Biofuel from wine waste
Global wine production leaves an estimated 13 million tonnes of grape marc waste each year. It is estimated that Australia generates several hundred thousand tonnes annually, which is generally disposed of at a cost to the winery.
Researchers from the University of Adelaide have discovered a new use for the waste — creating a competitive biofuel from the skins, stalks and seeds that are left over from winemaking.
Published in the journal Bioresource Technology, the researchers showed that up to 400 L of bioethanol could be produced by fermentation of a tonne of grape marc.
“This is a potentially economic use for what is largely a waste product,” said Associate Professor Rachel Burton, Program Leader with the Australian Research Council (ARC) Centre of Excellence in Plant Cell Walls in the School of Agriculture, Food and Wine.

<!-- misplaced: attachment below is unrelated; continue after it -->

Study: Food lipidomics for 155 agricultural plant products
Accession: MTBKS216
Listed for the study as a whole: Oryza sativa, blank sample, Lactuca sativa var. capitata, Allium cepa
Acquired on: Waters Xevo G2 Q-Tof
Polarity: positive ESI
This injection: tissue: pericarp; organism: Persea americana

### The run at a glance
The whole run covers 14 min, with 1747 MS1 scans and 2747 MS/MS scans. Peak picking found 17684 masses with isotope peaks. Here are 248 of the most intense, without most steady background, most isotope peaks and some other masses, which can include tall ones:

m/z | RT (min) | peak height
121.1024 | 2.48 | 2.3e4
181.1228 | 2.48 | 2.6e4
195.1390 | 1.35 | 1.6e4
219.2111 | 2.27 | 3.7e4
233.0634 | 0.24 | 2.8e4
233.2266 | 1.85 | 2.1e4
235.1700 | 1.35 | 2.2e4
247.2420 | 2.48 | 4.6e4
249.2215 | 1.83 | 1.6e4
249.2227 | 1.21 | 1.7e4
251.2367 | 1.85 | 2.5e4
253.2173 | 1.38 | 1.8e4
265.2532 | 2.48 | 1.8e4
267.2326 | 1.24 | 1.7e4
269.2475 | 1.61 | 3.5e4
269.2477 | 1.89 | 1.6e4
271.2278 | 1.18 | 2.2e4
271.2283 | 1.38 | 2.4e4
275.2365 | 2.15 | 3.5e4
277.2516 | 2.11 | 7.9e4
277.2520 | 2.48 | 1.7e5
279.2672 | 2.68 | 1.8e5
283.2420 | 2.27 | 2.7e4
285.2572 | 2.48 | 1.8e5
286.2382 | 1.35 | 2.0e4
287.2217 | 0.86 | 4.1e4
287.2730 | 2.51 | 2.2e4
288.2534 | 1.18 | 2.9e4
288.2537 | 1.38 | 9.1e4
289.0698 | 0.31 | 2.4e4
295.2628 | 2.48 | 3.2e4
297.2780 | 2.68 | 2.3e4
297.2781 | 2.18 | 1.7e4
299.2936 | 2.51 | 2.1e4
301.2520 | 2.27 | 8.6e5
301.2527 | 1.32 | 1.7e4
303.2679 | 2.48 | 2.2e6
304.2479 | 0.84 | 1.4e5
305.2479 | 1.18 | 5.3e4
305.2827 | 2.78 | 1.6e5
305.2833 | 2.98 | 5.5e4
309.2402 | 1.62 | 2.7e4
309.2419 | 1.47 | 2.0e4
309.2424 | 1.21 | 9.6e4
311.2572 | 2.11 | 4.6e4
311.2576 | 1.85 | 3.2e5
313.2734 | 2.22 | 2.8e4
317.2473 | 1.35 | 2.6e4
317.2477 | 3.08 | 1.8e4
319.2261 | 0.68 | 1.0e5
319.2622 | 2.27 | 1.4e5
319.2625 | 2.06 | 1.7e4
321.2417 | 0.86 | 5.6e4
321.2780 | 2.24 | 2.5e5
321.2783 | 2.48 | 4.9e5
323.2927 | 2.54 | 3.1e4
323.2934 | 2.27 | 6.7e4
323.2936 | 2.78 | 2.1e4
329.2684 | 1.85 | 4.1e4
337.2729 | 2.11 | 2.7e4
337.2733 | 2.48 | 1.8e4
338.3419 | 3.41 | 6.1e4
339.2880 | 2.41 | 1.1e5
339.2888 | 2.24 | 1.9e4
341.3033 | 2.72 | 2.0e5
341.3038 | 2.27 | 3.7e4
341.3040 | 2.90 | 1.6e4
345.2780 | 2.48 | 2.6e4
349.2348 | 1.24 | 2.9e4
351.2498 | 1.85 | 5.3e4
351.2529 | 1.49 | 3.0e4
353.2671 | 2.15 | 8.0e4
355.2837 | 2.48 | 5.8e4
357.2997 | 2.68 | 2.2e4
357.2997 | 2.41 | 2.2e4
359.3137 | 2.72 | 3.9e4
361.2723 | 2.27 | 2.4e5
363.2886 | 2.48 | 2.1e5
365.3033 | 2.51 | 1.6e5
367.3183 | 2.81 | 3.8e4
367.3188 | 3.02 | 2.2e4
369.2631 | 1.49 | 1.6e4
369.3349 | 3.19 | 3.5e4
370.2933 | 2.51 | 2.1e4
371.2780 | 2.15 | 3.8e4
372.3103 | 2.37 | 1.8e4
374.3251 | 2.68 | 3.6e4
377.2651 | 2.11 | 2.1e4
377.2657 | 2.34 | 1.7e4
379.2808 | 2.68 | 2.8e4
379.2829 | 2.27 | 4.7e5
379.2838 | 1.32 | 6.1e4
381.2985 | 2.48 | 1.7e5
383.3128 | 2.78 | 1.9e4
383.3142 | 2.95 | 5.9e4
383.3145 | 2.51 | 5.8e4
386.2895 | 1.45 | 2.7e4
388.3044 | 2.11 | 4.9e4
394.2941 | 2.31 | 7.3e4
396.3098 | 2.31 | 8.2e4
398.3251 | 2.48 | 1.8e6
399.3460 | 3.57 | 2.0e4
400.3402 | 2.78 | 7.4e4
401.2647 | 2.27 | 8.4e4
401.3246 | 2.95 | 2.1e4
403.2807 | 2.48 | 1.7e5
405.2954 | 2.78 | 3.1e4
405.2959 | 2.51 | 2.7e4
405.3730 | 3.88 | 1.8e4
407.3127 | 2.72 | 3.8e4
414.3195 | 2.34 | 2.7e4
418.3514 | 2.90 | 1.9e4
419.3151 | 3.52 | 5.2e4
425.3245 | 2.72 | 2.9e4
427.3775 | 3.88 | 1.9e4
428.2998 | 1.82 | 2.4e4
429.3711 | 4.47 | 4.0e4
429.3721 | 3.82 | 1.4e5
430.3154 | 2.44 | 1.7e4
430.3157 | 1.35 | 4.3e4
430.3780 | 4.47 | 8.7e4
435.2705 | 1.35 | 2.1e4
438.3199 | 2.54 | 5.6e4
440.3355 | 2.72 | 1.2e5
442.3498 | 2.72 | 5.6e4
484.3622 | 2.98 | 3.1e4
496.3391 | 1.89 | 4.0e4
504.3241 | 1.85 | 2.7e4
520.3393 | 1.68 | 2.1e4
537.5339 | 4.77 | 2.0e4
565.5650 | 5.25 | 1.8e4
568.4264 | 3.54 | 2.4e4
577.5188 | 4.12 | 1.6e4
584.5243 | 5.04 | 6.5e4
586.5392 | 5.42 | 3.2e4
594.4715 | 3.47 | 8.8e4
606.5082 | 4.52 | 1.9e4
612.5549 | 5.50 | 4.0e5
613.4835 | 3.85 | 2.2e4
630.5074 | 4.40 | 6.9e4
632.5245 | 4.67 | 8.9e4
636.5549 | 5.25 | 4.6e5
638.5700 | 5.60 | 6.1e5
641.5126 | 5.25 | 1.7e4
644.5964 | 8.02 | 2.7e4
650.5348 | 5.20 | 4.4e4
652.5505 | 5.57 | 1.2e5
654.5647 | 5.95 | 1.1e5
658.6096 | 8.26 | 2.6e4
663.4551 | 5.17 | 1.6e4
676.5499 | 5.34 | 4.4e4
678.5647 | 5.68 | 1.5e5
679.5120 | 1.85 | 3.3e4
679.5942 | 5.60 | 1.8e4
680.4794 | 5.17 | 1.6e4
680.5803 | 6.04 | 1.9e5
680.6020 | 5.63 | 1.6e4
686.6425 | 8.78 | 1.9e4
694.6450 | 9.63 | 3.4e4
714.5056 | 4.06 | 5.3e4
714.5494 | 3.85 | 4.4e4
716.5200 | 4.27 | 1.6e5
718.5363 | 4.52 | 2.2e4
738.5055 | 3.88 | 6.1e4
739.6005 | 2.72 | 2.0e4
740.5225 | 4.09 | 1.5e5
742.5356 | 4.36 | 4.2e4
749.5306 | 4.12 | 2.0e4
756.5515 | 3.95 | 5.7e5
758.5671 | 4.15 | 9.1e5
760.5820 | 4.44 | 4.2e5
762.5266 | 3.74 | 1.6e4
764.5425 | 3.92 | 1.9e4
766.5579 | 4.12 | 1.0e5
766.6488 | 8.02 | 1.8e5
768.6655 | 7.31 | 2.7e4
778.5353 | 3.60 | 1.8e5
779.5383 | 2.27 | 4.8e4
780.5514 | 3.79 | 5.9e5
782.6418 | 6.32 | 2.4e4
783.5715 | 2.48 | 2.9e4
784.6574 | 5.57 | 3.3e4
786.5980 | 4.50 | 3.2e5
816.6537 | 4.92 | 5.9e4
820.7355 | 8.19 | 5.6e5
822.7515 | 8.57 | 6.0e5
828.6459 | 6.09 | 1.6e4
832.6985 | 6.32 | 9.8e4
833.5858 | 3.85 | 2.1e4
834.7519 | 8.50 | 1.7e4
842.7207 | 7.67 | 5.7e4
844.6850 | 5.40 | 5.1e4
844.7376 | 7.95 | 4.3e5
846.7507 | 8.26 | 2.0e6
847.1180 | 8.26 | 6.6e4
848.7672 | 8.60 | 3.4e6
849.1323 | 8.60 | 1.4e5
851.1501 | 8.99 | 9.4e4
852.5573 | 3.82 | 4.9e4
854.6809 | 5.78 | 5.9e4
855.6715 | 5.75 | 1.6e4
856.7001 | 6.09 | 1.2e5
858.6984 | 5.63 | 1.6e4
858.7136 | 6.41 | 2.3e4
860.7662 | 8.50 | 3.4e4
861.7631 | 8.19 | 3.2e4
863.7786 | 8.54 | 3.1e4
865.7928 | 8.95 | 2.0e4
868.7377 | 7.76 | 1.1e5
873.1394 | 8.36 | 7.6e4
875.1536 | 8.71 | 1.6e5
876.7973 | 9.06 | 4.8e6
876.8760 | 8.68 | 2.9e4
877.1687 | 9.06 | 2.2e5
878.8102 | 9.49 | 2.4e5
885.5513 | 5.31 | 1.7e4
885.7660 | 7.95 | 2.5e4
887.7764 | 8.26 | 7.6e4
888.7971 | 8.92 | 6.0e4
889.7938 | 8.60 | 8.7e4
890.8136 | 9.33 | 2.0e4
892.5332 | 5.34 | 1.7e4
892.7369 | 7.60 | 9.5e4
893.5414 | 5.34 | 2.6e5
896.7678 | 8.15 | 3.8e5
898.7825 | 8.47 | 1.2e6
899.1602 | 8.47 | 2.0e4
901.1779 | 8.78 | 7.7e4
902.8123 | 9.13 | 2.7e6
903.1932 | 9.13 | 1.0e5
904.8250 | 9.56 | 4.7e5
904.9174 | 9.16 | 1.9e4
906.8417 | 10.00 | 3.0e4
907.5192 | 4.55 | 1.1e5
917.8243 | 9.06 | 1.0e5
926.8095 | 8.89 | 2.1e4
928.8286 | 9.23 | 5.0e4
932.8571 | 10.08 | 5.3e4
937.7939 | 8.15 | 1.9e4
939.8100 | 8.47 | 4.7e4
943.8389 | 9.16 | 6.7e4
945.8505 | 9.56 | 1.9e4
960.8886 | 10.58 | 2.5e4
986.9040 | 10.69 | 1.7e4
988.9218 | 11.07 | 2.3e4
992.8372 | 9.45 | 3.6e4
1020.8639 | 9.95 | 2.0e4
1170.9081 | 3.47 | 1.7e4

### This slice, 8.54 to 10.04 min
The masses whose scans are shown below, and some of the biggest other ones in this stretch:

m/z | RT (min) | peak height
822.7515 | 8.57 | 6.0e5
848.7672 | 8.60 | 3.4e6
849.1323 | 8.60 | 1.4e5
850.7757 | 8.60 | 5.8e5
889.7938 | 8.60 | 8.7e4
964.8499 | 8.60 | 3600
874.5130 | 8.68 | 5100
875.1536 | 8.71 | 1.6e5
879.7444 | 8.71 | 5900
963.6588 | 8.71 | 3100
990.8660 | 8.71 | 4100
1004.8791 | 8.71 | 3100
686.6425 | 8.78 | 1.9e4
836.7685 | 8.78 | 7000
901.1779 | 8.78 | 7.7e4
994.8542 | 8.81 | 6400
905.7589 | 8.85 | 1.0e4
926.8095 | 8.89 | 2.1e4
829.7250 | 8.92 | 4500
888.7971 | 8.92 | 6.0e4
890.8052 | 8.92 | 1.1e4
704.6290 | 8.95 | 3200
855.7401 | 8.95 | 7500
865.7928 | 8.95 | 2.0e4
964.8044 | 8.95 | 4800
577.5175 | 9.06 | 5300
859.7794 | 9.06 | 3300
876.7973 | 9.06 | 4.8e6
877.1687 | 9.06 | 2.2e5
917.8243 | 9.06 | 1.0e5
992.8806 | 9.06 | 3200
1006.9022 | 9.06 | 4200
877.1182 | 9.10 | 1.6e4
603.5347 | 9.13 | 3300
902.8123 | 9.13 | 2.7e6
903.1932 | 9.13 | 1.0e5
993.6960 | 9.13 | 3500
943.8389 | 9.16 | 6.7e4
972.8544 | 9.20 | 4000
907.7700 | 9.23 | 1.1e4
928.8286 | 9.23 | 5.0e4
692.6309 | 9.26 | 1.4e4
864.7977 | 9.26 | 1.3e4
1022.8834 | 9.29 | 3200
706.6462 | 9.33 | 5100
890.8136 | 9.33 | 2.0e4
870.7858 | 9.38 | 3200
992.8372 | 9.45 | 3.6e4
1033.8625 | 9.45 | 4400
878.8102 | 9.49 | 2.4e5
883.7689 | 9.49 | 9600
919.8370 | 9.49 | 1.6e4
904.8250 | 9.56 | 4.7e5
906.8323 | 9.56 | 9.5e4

PhD candidate Kendall Corbin analysed the composition of grape marc from two grape varieties — cabernet sauvignon and sauvignon blanc — and found that the majority of the carbohydrates found in the waste could be converted directly to ethanol through fermentation with a yield of up to 270 L per tonne of grape marc. The leftover product was suitable for use as an animal feed or fertiliser.
Ethanol yields could be increased up to 400 L a tonne by pretreatment with acid and enzymes.
“Using plant biomass for the production of liquid biofuels can be difficult because of its structurally complex nature that is not always easily broken down,” said Corbin.
“Grape marc is readily available, can be sourced cheaply and is rich in the type of carbohydrates that are easily fermented.”
Associate Professor Burton said: “We’ve shown that there is a potential new industry with the evolution of local biofuel processing plants to add value to the grape for an environmentally friendly biofuel.”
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